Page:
What’s wrong with the current design? In some respects, not much. It’s readable, for sure, and with the exception of the subheadings, (H2, H3, H4, etc) I like the typography. I even like the “Bleached Landscape” color scheme, which I picked in defiance of my own attitude that if something isn’t dark-colored, it’s deeply uncool.
However, the design is also decidedly personal blog-like. It also has a slightly dated look to it, which honestly, is part of the reason I picked it. It reminds me of a nicely- designed Livejournal with some cool details. There’s nothing actually wrong with it because I don’t consider not following current trends to be a wrong. What matters is that it doesn’t match my current aesthetic well enough, and I didn’t design it myself (aside from some tweaks over the years, such as the background from the cover of Spirit Notes Fading).
There are plenty of pre-made WordPress themes I could choose from to change the blog vibe to something more professional, if that’s what I wanted to do. But since web and graphic design are two of the areas I do freelance work in, it would be preferable to have a website of my own design. And since I’m also a speculative fiction writer, that is something I would also like the design to express.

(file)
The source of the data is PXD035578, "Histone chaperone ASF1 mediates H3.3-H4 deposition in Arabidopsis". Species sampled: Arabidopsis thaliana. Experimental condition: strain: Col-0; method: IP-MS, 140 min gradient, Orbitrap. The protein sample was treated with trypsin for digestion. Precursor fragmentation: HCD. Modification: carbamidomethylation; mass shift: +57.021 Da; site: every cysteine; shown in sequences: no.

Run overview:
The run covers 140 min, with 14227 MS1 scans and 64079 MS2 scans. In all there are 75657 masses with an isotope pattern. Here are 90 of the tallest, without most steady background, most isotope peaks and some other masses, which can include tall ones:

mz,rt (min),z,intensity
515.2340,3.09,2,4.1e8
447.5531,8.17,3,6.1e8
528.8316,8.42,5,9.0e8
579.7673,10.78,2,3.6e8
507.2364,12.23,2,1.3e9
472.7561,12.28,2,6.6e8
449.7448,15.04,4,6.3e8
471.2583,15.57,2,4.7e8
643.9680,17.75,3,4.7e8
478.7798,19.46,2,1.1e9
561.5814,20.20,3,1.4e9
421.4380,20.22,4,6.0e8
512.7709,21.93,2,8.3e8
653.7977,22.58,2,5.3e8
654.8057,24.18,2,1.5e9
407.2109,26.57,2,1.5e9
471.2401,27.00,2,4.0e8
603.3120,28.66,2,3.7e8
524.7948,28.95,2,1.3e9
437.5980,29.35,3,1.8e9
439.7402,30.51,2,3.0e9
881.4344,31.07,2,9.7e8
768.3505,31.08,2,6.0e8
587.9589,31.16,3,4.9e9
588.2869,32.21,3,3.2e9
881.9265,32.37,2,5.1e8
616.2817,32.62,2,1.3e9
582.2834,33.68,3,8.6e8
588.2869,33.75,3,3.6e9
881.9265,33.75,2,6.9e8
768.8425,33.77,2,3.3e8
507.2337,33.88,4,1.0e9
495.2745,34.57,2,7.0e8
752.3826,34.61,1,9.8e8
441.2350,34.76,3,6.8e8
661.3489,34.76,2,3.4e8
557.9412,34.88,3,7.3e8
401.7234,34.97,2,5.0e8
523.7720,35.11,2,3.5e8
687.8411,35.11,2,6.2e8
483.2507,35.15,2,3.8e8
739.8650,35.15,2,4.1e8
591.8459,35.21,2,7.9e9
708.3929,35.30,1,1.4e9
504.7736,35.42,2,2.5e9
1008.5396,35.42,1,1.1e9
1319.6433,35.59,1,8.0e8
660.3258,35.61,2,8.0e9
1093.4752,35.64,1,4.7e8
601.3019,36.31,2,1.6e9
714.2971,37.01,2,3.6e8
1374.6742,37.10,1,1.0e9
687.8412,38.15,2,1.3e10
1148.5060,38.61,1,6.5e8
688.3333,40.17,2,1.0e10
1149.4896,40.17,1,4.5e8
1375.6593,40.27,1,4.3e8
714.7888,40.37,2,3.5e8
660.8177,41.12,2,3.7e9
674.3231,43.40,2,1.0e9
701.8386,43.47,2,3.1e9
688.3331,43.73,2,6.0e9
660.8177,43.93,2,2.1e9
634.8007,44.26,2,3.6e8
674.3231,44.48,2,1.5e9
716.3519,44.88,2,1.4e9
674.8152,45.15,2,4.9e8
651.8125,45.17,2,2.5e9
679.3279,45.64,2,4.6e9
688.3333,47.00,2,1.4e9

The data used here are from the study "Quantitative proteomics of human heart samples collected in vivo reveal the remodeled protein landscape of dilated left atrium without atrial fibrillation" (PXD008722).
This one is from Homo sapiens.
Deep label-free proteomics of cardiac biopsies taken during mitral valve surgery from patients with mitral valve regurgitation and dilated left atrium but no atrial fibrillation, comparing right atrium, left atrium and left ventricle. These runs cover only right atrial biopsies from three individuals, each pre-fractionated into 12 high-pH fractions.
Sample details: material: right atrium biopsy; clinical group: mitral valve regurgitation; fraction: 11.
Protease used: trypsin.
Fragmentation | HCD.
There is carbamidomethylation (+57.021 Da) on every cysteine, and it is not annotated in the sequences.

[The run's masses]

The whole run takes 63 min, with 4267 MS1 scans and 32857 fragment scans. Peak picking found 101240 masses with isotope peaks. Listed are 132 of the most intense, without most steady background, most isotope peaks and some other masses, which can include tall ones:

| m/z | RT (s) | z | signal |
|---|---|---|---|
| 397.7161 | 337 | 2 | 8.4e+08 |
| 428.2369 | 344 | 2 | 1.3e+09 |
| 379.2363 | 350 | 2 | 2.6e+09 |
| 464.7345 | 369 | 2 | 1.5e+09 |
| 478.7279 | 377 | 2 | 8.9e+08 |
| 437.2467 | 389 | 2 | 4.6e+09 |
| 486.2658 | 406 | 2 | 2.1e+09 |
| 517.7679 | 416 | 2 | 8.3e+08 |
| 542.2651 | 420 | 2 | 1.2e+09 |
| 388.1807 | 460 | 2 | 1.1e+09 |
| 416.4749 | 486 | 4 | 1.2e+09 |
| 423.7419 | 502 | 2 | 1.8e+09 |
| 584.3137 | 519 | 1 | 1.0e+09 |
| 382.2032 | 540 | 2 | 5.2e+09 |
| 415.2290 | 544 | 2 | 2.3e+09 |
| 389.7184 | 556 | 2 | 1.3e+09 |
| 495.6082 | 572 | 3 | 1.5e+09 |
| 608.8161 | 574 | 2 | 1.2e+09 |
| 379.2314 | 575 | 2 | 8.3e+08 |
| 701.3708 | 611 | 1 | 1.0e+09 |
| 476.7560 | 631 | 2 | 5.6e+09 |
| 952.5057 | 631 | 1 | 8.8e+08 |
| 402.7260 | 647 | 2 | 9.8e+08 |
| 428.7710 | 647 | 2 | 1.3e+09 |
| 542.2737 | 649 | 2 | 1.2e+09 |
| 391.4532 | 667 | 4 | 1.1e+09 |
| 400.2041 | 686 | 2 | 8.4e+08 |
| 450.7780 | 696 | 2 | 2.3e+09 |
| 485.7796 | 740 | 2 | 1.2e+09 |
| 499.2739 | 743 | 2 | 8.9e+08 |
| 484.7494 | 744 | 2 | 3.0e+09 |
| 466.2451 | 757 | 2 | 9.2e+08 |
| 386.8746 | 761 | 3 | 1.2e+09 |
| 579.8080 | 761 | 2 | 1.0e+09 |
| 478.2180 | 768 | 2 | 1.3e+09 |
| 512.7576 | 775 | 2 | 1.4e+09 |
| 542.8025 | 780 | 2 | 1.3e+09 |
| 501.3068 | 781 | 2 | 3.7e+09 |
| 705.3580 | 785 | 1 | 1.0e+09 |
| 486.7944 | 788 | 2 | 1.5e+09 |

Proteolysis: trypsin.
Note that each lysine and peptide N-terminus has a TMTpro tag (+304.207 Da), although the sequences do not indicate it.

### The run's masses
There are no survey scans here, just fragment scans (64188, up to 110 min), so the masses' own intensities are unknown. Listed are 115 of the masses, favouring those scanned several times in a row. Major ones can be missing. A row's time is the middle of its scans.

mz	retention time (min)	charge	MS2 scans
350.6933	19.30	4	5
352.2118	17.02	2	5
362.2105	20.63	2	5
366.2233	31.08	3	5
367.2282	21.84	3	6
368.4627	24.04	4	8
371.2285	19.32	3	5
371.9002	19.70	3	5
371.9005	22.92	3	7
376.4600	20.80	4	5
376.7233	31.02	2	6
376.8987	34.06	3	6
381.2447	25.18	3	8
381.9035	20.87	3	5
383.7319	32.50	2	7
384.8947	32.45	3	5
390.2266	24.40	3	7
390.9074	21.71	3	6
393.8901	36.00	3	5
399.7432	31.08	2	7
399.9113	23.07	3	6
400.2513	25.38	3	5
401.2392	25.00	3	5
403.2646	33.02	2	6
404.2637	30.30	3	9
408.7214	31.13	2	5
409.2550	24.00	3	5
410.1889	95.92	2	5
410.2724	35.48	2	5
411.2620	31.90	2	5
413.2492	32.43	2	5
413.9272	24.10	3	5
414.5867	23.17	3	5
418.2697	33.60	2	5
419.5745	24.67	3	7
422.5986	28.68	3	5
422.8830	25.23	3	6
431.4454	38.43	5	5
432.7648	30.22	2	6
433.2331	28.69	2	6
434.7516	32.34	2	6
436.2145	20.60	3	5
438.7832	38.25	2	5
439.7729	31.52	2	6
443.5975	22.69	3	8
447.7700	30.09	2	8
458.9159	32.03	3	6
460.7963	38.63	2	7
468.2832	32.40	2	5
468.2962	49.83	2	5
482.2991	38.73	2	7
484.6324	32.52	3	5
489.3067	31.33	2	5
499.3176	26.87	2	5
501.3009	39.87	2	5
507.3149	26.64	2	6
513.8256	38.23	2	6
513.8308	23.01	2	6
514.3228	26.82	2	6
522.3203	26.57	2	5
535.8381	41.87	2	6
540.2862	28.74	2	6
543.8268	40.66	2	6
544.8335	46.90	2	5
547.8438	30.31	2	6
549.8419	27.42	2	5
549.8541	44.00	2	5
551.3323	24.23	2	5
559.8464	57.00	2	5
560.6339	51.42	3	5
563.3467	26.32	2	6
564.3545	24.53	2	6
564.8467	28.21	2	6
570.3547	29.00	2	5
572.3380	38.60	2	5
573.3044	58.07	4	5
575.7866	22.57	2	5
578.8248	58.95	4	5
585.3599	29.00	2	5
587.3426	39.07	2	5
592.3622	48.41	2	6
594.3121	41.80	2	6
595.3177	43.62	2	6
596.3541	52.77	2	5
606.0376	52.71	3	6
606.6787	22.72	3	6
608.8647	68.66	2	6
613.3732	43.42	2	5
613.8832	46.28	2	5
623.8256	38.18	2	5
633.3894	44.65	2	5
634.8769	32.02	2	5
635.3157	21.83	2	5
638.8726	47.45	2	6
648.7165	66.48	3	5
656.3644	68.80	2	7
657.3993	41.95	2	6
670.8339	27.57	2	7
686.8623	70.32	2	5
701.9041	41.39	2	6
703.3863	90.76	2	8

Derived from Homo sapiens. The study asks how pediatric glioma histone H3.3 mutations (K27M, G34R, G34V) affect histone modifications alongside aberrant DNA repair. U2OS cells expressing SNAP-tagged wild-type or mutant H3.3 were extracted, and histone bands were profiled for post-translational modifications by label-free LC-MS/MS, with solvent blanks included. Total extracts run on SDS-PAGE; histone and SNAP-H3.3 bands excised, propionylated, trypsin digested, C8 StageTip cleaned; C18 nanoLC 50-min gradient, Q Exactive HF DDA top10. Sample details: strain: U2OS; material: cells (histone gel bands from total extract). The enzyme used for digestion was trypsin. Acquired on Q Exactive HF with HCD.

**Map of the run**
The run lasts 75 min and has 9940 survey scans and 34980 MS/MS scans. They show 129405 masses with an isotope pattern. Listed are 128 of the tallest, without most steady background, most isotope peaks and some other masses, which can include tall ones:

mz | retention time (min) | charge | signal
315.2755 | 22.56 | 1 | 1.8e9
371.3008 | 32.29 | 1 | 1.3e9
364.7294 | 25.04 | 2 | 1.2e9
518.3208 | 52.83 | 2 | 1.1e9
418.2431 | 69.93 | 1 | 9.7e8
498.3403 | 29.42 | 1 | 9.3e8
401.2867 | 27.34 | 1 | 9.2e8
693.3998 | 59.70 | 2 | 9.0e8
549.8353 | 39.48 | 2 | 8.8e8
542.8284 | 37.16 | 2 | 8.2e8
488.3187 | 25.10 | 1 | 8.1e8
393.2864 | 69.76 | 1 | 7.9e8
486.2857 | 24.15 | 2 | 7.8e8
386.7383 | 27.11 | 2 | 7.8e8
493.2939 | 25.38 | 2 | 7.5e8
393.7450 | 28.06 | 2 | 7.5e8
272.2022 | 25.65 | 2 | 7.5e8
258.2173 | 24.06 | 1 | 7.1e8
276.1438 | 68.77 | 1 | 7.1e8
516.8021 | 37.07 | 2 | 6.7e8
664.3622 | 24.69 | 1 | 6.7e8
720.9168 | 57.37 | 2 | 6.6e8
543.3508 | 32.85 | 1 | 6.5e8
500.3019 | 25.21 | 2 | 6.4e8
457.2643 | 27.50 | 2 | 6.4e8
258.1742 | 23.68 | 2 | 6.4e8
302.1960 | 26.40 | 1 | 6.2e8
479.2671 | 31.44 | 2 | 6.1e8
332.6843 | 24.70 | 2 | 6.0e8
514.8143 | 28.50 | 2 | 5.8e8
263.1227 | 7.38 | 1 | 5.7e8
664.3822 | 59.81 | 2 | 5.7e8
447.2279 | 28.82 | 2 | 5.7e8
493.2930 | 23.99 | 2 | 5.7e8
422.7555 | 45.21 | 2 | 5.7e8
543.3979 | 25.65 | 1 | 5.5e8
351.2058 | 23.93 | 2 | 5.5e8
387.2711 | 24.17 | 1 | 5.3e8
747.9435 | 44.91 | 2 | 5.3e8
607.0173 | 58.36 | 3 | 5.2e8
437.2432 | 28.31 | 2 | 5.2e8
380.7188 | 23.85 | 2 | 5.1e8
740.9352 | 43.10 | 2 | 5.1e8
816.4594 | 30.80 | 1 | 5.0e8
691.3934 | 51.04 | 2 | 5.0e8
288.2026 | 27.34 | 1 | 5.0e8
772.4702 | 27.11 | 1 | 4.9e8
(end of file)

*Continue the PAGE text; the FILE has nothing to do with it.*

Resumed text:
One question I’ve been wrestling with: to what extent do I want to adopt the common tokens of author websites, such as typewriter-style headings and bookish body text? Do I need to bludgeon visitors over the head with my absolute writerly-ness, when everyone else who has a blog is also a writer? Many fiction authors’ websites appear designed to convey that they aren’t just some blogger, but a real writer. A writer’s writer.
As far as I’m concerned, typography is the second step of a web or graphic design project, after brainstorming. I always aim to make the typography and layout do as much of the heavy lifting as possible before I start adding color or anything else that isn’t absolutely crucial. And that’s where I am now. It’s a bit of a background project at the moment, but since I look at typography the way other people look at cat pictures, it’s been on my mind.